They are all like-"Show me something simple and easy and I will do it."

"I don't want to think how it works-Just make it work and work securely for me!"

In such a sceanrio ,Multi-Factor Authentication Tools work better then simple tools to achieve Genuine authentication needs of Enterprise Users today.

 
Joe Stanganelli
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Joe Stanganelli,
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1/26/2016 | 11:26:29 AM
Re: Even Password Management tools can cause problems.
It is axiomatic that if your security interferes too much with your accessibility (i.e., your ability to "just make it work"), then your users/employees will resent your security measures and try to undermine it and find ways around it.

Good security isn't just having a big lock.  It's also having a lock that people WANT to use and WILL use.  The lock does no good if it's so burdensome to use that people would rather just leave it unused and collecting dust.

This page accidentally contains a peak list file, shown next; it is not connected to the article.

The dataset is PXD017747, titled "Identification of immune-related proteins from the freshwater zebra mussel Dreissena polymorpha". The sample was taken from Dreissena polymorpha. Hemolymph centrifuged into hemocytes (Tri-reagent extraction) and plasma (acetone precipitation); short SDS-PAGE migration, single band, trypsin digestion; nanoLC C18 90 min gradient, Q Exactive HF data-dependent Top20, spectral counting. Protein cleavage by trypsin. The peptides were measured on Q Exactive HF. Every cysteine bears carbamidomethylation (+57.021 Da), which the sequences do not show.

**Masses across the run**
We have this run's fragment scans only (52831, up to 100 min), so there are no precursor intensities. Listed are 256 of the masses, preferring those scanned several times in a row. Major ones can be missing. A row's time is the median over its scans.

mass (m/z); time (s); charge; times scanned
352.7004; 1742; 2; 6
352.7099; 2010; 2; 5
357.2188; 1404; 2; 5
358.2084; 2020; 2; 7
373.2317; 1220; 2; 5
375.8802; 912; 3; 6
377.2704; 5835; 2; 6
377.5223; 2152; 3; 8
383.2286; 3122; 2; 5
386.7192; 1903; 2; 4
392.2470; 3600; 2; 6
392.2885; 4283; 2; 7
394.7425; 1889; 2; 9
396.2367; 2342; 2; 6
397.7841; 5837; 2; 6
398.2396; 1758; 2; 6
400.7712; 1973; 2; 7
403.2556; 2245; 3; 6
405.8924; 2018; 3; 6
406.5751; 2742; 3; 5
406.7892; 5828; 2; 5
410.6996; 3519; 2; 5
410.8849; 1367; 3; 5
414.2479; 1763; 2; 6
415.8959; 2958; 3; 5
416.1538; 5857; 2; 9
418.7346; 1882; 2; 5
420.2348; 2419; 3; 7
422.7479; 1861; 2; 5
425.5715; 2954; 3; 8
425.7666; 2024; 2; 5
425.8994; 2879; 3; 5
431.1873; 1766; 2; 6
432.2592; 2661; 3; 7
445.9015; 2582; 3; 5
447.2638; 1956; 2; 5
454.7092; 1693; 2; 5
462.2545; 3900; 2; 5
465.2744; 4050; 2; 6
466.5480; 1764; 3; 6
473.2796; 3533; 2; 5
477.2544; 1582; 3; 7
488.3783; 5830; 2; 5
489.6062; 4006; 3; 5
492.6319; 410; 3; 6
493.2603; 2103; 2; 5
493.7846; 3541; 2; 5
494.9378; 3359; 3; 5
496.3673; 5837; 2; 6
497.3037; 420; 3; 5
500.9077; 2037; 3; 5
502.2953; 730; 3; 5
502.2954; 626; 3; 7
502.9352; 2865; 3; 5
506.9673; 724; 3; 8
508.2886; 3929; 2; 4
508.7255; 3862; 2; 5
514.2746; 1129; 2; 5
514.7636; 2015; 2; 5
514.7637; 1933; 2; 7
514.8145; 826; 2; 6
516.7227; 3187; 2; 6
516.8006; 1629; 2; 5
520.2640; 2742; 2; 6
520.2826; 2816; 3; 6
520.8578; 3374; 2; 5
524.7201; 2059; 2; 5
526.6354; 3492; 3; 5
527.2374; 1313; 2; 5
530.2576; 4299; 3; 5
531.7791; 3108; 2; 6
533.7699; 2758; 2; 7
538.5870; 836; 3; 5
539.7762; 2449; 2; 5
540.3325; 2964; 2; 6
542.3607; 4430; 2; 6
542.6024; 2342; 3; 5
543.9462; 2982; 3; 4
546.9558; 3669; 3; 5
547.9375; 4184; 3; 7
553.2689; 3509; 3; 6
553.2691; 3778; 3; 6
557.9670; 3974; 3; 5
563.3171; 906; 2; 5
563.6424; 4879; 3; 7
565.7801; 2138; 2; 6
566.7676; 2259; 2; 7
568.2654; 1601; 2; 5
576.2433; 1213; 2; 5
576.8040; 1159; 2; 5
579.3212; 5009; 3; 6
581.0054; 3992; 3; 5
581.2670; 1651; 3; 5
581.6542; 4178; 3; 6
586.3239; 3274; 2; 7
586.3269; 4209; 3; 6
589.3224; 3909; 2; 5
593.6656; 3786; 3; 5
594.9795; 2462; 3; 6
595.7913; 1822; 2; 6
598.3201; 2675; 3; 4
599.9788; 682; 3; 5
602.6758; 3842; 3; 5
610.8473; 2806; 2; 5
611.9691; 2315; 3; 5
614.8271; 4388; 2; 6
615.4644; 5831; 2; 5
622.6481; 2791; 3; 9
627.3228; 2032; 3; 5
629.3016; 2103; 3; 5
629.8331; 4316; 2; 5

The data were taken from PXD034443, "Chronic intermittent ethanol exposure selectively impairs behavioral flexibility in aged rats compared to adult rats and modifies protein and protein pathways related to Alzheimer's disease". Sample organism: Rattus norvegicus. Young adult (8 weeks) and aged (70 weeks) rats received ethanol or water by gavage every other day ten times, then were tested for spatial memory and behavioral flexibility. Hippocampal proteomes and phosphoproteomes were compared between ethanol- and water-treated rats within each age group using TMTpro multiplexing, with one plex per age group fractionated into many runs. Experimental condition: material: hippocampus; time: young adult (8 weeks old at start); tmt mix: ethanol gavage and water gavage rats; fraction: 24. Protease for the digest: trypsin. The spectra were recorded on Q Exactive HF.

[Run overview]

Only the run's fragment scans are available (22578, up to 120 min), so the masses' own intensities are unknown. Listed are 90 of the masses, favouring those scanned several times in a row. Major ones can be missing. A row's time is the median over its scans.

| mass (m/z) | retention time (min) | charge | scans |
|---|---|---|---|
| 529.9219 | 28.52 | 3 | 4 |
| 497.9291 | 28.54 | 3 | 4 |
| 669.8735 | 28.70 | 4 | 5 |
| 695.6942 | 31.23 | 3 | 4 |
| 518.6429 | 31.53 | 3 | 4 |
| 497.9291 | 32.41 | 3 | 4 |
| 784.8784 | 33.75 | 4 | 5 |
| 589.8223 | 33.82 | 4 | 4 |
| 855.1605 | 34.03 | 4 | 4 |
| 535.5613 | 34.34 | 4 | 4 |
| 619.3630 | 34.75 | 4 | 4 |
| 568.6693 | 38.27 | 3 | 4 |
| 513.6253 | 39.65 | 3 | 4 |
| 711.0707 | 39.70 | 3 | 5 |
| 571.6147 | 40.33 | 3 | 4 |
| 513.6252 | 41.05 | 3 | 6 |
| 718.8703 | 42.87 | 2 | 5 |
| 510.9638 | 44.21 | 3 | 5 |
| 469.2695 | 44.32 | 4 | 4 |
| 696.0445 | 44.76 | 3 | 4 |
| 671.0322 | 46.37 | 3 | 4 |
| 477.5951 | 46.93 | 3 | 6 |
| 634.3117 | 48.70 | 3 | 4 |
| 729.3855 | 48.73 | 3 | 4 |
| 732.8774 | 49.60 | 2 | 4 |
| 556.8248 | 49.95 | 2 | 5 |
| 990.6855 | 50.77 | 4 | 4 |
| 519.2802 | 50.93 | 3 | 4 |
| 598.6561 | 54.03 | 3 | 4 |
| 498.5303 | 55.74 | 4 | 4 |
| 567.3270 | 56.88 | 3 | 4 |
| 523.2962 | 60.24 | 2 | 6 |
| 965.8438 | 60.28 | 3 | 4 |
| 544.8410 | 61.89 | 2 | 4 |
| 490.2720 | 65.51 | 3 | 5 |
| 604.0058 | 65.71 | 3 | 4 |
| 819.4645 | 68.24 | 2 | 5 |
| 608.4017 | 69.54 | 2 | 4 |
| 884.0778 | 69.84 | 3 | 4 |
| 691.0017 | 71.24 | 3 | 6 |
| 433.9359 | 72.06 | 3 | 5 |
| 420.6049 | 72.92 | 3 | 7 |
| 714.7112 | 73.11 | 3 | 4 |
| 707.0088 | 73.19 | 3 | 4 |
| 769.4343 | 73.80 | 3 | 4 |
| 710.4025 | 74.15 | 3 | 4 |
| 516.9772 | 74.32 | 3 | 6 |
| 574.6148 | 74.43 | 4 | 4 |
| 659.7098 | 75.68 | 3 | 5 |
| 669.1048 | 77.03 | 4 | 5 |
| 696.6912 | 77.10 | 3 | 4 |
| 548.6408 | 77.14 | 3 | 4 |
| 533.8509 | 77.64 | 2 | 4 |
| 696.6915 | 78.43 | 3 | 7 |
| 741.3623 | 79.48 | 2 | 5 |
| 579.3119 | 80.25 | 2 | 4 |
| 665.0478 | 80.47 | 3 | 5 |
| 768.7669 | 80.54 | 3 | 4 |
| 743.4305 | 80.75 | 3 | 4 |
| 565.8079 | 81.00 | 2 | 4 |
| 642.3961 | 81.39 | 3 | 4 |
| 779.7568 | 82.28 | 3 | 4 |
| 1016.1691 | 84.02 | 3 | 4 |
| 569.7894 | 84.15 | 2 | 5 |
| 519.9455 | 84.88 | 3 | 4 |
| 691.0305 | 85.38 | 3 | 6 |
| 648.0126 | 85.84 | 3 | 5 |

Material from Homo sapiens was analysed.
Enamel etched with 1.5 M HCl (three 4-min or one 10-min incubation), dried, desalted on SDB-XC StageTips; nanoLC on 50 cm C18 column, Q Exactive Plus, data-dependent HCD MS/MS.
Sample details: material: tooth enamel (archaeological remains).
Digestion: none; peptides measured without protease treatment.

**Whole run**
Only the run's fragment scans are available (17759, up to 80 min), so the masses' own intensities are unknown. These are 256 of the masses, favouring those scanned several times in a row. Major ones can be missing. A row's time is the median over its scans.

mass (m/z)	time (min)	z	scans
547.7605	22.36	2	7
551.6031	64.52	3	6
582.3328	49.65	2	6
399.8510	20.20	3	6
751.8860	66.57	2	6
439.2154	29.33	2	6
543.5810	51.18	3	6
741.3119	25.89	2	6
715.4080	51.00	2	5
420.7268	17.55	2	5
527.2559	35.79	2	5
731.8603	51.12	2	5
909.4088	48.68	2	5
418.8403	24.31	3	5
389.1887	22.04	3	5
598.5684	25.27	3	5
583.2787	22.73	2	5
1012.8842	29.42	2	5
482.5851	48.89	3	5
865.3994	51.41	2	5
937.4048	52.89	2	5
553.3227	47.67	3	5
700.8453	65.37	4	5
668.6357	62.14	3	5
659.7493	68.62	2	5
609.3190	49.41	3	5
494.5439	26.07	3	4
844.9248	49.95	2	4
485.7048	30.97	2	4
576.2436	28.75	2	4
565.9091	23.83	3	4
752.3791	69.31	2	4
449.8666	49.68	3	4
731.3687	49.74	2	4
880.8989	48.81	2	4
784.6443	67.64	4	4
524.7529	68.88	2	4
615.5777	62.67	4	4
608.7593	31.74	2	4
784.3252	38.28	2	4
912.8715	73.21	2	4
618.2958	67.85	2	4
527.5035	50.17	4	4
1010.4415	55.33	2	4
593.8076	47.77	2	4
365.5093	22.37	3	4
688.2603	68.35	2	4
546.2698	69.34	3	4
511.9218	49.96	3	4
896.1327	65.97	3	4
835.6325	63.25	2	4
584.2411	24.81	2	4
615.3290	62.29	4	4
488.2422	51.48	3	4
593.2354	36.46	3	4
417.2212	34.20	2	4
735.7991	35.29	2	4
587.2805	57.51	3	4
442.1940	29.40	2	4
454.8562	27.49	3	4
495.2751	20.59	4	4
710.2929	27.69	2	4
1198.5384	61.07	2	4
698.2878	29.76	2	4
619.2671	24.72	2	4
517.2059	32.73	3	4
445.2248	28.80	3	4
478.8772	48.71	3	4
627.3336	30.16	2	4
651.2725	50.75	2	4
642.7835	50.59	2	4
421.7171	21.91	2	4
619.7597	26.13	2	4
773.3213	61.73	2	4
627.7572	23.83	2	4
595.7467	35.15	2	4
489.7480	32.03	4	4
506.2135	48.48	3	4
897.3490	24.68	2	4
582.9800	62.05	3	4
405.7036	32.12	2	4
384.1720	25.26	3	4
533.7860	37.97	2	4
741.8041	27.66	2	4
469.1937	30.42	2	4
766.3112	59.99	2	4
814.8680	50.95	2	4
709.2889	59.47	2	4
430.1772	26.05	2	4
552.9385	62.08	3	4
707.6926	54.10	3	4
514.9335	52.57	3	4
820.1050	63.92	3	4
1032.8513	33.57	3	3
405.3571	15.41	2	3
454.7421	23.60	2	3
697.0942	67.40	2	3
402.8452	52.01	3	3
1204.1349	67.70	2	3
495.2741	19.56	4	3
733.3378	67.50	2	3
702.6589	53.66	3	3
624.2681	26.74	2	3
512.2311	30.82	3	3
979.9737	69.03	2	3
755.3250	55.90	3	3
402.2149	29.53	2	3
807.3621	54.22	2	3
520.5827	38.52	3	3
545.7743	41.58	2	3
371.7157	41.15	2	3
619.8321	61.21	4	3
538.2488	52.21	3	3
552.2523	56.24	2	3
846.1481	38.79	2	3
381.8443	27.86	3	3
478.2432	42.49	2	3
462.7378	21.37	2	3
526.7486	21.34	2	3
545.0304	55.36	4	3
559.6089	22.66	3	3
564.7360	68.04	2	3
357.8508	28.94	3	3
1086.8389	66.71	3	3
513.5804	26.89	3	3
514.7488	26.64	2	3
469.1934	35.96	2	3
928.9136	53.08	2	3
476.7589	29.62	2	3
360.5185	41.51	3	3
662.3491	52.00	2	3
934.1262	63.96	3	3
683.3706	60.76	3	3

Case in point: Policies that make you change your password every three months (if not more frequently).  This is how you get passwords like "mypassword1" "mypassword2" "mypassword3" and so on.
TerryB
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TerryB,
User Rank: Ninja
1/26/2016 | 1:39:12 PM
Re: Even Password Management tools can cause problems.
@Joe, don't be giving away my system! :-)  Seriously, that is only thing that works, is manageable. Our email/Active Directory remembers the last 32 password changes, requires a number and either a Caps or special char, and must be 8 char long. So I cycle a base password from 1 to 32 and then reuse again. What else are you going to do?